CAPRISA, HPP and the Ragon Institute of MGH, MIT and Harvard recently hosted a Mucosal Immunology Workshop at Tala Game Reserve from 2-4 November 2011. The purpose of the meeting was to promote discussion between local and international clinicians, epidemiologists, and scientists to explore the role of mucosal immunity in the context of the global HIV epidemic and following the recent CAPRISA 004 microbicide trial.
Salim Abdool Karim began discussions at the two-day workshop by emphasizing the importance of research in mucosal immunology in understanding the outcomes of recent and current prevention strategies and to improve future strategies to prevent and control HIV infection. With the mucosalimmune system serving as the predominant site of both sexual transmission of HIV and viral replication,efforts to understand mucosal immune responses to the virus could shed light on ways to prevent HIV acquisition. Prominent leaders in the growing field of mucosal immunology, including Ashley Haase from University of Minnesota Medical School, Tom Hope from Northewestern University, Georgia Tomaras from Duke University Medical School, Dennis Burton from the Scripps Research Institute, Barbara Shacklett from the University of California, Dan Barouch from the Beth Israel Deaconess Medical Center, Jason Brenchley from the National Institutes for Health, Marcus Altfeld, Todd Gierahn, Doug Kwon, and Darrell Irvine from the Ragon Institute of MGH, MIT and Harvard, Jo-Ann Passmore and Lindi Roberts from the University of Cape Town, and Thorsten Mempel from the Massachusetts General Hospital, presented their recent findings in studies of HIV infection at the female genital tract; mucosal antibody responses against HIV; alterations in the gastrointestinal immune environment on HIV infection; and immune activation, inflammation and immunomodulation at the mucosa, and new technologies for the study of HIV in mucosal tissues. The topics encouraged interactive debates and discussion among the attendees and prompted the formation of future collaborativeefforts to address the unanswered questions surrounding the definition of effective mucosal immune responses, how to elicit them,and novel ways to overcome traditional barriers to their detection in the mucosa. CAPRISA has established a Mucosal Immunology Laboratory at its headquarters in Durban with the specific purpose of perusing a basic science approach to improve the understanding of the immunological basis of the success of the topically applied 1% Tenofovir microbicide gel in preventing HIV infection in the CAPRISA 004 trial, and to inform on how better to improve efficacy of future prophylactic strategies to limit susceptibility to HIV infection.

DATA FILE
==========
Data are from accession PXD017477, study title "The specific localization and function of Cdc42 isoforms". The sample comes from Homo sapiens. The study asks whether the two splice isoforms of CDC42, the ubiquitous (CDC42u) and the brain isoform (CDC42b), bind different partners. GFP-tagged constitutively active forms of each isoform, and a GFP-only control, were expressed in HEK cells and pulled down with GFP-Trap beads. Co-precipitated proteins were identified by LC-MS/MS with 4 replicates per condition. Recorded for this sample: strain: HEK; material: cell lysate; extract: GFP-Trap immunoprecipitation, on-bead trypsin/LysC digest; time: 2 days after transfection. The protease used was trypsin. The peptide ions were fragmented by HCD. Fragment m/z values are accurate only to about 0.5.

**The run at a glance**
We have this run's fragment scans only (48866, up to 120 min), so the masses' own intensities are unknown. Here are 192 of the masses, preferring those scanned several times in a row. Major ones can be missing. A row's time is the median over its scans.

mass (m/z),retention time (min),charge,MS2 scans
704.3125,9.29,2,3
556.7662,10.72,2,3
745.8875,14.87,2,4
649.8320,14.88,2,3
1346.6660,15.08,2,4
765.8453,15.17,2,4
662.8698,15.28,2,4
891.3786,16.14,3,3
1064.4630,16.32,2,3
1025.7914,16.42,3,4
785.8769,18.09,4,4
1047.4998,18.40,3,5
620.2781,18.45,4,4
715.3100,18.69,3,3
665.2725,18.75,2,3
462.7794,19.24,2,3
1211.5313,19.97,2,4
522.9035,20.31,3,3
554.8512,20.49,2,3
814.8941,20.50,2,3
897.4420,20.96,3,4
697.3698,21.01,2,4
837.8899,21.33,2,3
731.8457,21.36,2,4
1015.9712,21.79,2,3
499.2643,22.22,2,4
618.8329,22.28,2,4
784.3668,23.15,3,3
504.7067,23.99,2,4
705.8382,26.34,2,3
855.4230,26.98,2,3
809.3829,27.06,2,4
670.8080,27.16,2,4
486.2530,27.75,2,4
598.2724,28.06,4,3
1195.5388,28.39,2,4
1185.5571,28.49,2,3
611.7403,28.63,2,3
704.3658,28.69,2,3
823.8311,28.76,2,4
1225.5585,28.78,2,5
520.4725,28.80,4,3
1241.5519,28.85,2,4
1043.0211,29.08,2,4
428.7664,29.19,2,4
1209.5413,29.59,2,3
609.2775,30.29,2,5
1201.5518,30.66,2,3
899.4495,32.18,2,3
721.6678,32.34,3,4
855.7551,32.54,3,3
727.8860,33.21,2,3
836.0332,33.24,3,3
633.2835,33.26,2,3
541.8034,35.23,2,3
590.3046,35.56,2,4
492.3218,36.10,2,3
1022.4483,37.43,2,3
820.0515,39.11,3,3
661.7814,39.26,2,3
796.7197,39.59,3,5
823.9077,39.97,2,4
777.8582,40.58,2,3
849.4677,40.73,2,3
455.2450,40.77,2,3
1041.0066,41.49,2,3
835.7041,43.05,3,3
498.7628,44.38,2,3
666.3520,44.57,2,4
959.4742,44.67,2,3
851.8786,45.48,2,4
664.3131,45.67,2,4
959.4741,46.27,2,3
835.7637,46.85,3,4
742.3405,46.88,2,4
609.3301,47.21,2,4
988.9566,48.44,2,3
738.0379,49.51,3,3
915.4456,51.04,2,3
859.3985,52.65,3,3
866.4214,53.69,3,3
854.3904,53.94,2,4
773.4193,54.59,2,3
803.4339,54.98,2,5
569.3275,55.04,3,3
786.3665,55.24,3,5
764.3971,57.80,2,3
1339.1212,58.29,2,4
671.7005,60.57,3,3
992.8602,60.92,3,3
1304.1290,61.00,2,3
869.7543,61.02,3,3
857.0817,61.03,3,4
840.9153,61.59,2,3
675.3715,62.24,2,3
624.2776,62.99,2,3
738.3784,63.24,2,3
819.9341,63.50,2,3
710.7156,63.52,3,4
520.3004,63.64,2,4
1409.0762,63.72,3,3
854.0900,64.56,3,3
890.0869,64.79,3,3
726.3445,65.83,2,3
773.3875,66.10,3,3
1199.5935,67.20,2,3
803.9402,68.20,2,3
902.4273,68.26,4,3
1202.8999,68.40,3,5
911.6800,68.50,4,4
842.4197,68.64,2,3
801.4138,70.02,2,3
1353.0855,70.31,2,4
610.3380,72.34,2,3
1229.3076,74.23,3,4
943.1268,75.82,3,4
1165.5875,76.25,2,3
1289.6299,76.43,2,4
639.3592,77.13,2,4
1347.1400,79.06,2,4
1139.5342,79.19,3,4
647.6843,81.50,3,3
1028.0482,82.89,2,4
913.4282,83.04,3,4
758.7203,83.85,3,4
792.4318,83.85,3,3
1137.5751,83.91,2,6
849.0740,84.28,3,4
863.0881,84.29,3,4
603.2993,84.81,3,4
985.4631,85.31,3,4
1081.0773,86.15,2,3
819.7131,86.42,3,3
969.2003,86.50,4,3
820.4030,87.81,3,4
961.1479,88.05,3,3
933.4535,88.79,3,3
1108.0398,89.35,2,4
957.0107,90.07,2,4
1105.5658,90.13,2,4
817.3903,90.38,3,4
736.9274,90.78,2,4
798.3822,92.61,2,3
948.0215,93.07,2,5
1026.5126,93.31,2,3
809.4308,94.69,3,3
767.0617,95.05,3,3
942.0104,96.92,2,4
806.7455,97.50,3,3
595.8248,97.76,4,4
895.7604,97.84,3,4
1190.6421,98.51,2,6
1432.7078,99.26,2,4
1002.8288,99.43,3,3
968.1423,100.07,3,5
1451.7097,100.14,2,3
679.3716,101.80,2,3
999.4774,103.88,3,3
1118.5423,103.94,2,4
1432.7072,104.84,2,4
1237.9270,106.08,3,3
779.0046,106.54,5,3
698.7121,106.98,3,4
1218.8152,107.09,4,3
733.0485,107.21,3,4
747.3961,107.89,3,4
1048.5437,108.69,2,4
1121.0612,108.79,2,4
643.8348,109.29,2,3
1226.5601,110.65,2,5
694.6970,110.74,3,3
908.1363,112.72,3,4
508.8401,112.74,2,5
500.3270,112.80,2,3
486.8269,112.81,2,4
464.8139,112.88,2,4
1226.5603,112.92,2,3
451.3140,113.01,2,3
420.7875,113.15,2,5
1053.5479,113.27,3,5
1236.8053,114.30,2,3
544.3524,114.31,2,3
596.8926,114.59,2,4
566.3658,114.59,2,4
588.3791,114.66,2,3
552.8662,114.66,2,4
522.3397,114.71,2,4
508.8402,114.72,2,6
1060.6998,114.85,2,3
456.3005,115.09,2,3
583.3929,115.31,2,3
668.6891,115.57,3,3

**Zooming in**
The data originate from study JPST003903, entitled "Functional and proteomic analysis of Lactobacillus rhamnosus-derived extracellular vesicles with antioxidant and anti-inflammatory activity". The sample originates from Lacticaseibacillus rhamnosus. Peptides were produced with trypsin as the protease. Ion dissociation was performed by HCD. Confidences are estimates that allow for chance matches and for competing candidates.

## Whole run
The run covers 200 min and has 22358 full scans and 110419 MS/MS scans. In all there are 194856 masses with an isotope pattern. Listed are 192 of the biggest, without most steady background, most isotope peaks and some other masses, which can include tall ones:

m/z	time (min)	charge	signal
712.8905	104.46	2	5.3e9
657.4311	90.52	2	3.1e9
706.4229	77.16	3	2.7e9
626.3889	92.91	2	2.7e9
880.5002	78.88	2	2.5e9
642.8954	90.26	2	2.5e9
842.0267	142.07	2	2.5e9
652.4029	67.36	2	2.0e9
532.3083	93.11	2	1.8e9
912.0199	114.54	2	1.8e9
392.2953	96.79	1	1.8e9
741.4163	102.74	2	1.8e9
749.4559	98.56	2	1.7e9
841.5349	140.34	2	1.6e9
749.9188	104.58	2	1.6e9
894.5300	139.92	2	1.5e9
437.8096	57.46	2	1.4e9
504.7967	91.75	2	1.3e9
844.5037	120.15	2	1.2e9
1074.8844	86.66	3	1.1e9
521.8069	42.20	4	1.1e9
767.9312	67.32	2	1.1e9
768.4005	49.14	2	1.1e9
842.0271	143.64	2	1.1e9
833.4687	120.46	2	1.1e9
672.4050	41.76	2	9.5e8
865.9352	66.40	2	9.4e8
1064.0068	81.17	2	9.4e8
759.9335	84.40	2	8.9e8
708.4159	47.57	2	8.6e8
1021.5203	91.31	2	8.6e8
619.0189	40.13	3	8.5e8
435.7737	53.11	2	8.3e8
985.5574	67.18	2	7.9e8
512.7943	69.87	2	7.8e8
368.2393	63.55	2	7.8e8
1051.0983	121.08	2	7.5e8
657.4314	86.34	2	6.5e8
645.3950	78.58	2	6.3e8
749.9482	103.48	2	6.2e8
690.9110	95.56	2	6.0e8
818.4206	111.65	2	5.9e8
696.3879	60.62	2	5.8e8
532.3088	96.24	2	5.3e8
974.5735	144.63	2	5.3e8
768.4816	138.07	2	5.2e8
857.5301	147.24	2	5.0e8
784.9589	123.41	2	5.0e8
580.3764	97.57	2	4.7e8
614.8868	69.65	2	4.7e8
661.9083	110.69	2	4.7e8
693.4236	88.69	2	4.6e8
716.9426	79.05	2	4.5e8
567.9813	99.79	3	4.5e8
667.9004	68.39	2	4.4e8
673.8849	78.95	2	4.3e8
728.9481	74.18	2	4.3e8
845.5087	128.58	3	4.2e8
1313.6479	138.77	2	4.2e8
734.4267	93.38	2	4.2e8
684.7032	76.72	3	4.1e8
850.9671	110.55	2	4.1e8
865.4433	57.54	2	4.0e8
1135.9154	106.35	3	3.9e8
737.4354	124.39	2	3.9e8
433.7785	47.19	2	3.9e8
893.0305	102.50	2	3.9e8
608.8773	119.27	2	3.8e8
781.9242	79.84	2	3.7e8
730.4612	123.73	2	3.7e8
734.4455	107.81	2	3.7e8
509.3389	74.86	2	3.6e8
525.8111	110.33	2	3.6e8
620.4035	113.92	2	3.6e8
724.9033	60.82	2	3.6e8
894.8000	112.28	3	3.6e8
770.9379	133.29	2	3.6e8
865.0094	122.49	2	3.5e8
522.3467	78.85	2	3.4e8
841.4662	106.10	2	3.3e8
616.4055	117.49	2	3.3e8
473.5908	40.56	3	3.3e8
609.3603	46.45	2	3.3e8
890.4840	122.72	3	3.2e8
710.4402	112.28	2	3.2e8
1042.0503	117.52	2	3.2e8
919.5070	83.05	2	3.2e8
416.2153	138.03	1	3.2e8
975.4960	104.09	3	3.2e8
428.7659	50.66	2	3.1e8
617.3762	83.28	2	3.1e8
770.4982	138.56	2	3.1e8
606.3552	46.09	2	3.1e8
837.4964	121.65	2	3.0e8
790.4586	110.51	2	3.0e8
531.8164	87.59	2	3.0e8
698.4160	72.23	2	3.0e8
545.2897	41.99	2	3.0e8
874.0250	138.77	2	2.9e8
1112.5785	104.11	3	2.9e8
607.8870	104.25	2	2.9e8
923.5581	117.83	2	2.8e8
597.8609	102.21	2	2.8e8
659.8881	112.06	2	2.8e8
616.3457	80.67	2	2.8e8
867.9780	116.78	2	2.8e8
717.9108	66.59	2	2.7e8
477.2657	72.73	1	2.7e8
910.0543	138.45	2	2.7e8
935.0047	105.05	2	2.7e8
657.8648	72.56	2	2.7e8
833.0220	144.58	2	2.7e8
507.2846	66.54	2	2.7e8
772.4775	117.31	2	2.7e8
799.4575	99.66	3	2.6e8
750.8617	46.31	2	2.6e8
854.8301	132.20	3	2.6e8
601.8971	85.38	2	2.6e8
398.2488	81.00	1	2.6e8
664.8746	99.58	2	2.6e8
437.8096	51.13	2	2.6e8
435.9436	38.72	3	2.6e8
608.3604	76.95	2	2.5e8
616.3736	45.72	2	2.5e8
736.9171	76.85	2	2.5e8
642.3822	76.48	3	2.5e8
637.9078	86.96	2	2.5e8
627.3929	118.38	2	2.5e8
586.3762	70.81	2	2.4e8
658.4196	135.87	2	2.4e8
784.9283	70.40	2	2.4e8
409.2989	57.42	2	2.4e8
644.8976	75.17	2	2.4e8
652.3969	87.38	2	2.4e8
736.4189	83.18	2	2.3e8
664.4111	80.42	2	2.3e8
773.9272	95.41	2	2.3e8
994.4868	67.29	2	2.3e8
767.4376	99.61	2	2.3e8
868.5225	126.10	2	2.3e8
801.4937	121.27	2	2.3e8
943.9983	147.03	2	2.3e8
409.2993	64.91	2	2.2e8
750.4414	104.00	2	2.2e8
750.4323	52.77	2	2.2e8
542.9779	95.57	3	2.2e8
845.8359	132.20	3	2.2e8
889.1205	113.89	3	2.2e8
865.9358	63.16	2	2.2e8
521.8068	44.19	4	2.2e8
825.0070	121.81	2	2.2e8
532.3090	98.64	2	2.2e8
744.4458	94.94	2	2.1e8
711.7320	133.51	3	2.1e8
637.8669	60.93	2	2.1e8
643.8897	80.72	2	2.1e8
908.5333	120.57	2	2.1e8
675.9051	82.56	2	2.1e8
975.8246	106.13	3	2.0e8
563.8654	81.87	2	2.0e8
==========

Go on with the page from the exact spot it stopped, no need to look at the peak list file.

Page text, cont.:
- Lenine Liebenberg